I confess this began to get on my nerves. "Ah come on! Again?" But that's the big difference between the author's 52 seductions and mine. I have two small children.

It is near impossible to lose yourself in the moment when the moment is four minutes before the end of 'Chuggington' on a Saturday morning. I have friends who confess to getting turned on as soon as they hear the theme tune to 'Thomas the Tank Engine'. Because that's about the only time we smug marrieds can pencil in anything resembling a regular shag.

We have it down to a fine art. Chuck in the DVD, hand out crackers and juice and leg it to the bedroom. You then have T minus nine minutes before someone gets bored and wanders in asking for a biscuit. Given that backdrop, it's damned hard for a lady to give way to wanton abandon.

Right, back to the job in hand. Seduction No 2. For the past three nights, my husband has been laughing so hard at passages from 'The 52 Seductions' that he has forgotten to angle for sex. Hence he is taking this mission even more seriously. First, he is determined to surprise me. Which proves difficult seeing as, according to him, I'm a deeply suspicious person. I beg to differ. I'm just helpful -- offering tidbits such as, "You do know I love it when it's nice and warm?"

"Did you just see me move the radiator into the bedroom?"

"No, but good idea, honey."

Despite my interference, Seduction No 2 was pretty awesome. Not least the run up to it. There was something very sweet about the way he was busily scurrying from room to room like a squirrel with nuts, hiding things behind his back and checking to see if I was watching. I loved the secrecy, the feeling that something illicit was going on.

By the time I was invited into the bedroom I was actually a bit nervous. Something approaching butterflies were whizzing round my stomach as I opened the door. Inside, he had artfully dimmed the lighting and transformed the usual mess of our bedroom into something resembling a boudoir. There was a banquet of strawberries and Prosecco and the Cocteau Twins played in the background.

After feeding me treats he gave me a full body massage, which left me in a rather good mood. If you catch my drift. In every way, it was my kind of seduction.

So, the book is working. We're thinking about sex more. At least I am. He's always thinking about it as far as I can see.

Actually, Betty Herbert has something to say about this. "It is a commonly held myth amongst women that their menfolk would have sex every day given the chance," she tells us. "We woman often see ourselves as the gatekeepers of sex, carefully limiting our partners' worst excesses."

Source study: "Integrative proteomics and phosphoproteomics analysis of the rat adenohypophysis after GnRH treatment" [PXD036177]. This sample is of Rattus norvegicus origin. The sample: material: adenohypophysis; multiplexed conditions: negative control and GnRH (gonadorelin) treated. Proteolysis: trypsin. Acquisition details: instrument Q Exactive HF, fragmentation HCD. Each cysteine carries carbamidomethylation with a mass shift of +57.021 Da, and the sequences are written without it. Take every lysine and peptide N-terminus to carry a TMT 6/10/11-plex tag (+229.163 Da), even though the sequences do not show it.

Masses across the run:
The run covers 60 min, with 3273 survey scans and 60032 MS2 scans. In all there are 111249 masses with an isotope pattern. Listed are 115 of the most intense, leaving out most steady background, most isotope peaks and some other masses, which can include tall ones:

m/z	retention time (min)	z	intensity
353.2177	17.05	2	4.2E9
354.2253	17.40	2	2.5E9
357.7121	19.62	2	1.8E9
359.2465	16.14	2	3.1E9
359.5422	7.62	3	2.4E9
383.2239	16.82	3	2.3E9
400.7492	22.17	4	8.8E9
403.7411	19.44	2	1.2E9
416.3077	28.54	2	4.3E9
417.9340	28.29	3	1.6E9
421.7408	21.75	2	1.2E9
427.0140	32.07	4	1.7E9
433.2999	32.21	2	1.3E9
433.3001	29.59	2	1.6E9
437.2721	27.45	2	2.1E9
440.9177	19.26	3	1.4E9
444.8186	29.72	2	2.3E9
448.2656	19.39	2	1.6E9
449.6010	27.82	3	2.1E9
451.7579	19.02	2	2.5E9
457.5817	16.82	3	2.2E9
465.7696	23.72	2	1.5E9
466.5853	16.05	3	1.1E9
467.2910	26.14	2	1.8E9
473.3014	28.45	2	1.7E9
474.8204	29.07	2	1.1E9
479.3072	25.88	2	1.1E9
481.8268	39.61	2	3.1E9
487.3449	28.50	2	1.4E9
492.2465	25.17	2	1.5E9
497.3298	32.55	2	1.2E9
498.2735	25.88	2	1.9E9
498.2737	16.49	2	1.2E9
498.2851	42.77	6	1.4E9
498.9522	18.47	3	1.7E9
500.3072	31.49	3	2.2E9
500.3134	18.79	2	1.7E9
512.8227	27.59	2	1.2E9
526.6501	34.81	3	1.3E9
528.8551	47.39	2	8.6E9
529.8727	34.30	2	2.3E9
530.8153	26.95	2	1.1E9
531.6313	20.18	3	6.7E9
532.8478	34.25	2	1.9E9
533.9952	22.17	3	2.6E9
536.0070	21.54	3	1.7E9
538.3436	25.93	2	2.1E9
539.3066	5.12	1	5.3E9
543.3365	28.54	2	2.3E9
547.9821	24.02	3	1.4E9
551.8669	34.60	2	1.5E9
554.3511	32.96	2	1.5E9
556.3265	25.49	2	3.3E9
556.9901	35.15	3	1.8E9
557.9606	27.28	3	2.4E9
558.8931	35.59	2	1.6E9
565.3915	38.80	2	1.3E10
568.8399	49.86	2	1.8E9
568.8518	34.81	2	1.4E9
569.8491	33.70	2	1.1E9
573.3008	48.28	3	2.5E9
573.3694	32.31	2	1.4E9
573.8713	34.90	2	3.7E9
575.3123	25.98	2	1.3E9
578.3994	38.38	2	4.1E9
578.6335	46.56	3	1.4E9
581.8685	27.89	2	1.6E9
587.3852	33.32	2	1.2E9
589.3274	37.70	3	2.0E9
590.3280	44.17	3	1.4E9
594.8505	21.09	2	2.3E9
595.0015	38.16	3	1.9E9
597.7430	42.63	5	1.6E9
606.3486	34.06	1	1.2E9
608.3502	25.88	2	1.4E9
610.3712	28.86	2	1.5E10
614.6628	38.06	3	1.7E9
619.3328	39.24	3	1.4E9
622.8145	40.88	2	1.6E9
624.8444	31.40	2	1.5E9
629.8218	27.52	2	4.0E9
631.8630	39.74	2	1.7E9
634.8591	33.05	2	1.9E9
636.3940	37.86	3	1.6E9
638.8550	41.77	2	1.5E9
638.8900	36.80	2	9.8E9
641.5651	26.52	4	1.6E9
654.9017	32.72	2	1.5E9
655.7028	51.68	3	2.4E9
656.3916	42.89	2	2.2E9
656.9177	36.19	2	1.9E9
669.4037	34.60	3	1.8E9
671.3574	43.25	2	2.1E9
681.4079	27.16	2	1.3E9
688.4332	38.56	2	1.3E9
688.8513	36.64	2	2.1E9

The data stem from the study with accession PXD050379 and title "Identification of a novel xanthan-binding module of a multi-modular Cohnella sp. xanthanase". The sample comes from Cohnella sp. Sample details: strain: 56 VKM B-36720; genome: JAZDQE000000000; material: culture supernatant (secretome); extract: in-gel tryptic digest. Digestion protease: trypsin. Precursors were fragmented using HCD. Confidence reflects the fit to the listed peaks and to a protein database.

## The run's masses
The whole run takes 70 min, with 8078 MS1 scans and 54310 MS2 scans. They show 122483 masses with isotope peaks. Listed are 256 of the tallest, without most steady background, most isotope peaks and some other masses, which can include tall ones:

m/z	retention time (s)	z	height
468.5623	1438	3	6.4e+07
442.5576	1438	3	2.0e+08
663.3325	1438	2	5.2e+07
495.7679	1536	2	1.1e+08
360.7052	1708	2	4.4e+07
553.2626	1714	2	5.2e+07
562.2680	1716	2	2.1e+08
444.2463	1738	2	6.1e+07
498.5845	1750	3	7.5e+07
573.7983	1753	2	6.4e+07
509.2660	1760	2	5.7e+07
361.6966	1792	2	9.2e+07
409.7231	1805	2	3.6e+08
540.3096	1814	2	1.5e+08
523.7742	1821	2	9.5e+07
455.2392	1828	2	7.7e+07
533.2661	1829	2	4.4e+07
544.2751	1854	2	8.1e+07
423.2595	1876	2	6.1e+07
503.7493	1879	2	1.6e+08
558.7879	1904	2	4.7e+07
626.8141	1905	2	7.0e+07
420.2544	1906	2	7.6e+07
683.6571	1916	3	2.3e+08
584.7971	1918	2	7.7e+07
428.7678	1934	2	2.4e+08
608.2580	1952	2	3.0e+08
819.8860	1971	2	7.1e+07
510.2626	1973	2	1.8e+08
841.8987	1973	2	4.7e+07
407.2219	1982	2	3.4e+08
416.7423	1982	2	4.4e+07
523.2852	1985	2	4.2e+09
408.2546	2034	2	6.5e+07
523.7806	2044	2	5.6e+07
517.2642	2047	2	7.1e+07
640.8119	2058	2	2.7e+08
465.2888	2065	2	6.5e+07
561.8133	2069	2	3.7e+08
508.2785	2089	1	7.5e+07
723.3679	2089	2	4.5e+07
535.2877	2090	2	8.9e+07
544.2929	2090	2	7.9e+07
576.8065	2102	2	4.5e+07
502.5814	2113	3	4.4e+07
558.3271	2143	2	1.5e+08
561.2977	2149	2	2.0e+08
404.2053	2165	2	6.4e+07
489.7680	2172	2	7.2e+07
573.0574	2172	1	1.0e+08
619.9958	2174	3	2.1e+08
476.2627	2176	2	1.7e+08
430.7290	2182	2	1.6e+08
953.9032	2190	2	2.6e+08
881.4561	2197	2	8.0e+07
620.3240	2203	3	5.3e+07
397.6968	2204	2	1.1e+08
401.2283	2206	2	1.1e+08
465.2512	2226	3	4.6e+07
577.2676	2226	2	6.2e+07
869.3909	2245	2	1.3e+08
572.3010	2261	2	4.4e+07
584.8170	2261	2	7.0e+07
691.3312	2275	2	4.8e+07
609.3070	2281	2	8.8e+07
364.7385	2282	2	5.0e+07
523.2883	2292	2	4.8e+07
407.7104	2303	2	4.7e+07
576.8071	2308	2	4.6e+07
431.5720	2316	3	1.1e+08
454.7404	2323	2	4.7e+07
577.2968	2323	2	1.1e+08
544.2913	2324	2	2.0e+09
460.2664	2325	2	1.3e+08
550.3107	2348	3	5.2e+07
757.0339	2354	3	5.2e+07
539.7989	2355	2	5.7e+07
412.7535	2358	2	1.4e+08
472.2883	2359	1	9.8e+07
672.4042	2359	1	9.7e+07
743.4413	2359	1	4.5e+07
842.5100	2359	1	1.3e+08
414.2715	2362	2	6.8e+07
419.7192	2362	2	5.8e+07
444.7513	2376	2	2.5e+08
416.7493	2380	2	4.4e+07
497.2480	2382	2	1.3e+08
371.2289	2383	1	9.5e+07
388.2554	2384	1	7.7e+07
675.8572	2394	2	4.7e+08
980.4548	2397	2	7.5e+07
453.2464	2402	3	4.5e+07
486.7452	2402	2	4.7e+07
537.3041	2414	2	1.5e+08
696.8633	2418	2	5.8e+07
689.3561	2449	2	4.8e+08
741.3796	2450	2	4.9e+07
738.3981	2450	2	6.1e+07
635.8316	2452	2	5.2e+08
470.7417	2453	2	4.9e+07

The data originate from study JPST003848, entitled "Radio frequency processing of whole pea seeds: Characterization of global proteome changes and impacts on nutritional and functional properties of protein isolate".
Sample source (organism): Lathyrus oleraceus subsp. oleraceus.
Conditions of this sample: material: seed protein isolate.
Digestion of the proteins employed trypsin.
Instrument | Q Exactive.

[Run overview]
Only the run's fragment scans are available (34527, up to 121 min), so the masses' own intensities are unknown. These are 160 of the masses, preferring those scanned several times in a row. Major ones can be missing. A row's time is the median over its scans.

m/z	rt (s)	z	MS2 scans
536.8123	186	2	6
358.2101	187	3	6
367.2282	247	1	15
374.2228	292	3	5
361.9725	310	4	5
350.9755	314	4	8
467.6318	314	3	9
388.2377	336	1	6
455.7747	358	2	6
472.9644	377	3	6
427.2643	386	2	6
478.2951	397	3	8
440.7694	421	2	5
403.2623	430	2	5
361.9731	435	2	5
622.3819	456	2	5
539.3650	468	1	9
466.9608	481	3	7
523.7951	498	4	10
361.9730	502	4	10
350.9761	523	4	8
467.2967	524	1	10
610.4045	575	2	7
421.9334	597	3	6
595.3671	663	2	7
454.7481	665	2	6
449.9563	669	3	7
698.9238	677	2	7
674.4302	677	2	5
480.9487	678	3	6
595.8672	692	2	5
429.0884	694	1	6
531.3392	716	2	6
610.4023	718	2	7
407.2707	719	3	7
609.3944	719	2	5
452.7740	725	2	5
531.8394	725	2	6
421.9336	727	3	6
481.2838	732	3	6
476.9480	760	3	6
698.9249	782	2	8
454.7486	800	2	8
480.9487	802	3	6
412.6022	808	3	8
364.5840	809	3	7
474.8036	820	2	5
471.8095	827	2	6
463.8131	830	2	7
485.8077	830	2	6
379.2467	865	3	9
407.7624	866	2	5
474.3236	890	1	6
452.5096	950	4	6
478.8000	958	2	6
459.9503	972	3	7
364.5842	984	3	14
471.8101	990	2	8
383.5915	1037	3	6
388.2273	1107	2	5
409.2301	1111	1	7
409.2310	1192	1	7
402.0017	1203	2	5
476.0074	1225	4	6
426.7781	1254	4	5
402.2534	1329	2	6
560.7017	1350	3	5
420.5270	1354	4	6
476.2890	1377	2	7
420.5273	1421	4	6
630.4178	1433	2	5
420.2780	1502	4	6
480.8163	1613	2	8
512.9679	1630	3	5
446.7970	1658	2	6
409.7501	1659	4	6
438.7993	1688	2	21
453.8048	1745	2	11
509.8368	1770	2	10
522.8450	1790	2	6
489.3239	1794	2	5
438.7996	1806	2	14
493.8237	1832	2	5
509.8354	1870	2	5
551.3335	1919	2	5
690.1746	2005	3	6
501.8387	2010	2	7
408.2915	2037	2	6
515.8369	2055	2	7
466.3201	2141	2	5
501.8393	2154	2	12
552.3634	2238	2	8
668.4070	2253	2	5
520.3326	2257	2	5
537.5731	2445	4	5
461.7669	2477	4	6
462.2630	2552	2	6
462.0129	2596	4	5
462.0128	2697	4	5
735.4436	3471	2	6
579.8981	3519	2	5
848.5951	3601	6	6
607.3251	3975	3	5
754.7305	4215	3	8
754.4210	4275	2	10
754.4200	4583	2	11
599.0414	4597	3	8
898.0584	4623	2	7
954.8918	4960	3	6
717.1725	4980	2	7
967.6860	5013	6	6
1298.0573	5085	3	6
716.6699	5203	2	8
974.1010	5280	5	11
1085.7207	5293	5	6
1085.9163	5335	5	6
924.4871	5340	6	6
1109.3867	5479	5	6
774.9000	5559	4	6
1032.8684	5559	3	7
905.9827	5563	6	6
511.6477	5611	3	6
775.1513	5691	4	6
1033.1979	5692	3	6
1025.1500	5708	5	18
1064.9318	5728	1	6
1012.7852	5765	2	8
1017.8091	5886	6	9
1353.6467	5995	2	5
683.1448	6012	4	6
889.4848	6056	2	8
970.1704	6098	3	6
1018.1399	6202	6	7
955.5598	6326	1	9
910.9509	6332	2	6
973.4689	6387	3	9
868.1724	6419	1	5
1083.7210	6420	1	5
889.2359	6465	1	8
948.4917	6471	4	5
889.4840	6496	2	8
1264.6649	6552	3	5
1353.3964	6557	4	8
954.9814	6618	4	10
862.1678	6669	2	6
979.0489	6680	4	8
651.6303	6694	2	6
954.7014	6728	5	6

As it turns out, this is not actually the case in her marriage, but she has a point. Who, apart from couples in the first throes of lust, has the time, stamina and willpower to get down with it every single time it crosses their mind?

Perhaps in every couple you need one to do the asking and one to do the rebuffing. Because, let's be totally honest here (as Betty's husband is), if we had rambunctious sex every time it crossed our minds, we'd be cream crackered in a week.

It's only later that I begin to see the real impact the book has had on us. Betty and Herbert are an ordinary couple brave enough to invite you into the most private part of their lives. In doing so, they give you a chance to measure yourself against them and say, "Oh, thank God. That happens to other people too. Looks like we're normal."

How often do you get a window into such an intimate world?

The media corrodes married life, with its perpetuation of the myth that everyone is having oodles of sweaty, rambunctious and photogenic sex. You can drunkenly chat with your mates all you like; it's not the same as a couple inviting you into their lives for a whole year.

'The 52 Seductions' acts as a great leveller, letting the reader know that we are all relatively the same behind closed doors. Instead of pretending that we are all rocking each other's worlds on a thrice-daily basis, Betty Herbert approaches sex in the easy-going, honest and laugh-smothering way one hopes for in a loving long-term relationship. It gives you flashes of the vixen and stud you used to be -- before you grew up and got busy.

But this isn't just about acrobatic 'Kama Sutra' shenanigans. It's about life and marriage and the worries that drag us all down. Above all, it's a tender portrayal of a couple who are just like the rest of us.

My advice? Give 'The 52 Seductions' a whirl. I, however, won't be lending you my copy. That's staying on the bedside table as a reminder. I'm up next, you see. And I have something pretty special lined up for Seduction No 3.

Now, where did I put those jade eggs?

The 52 Seductions by Betty Herbert is out now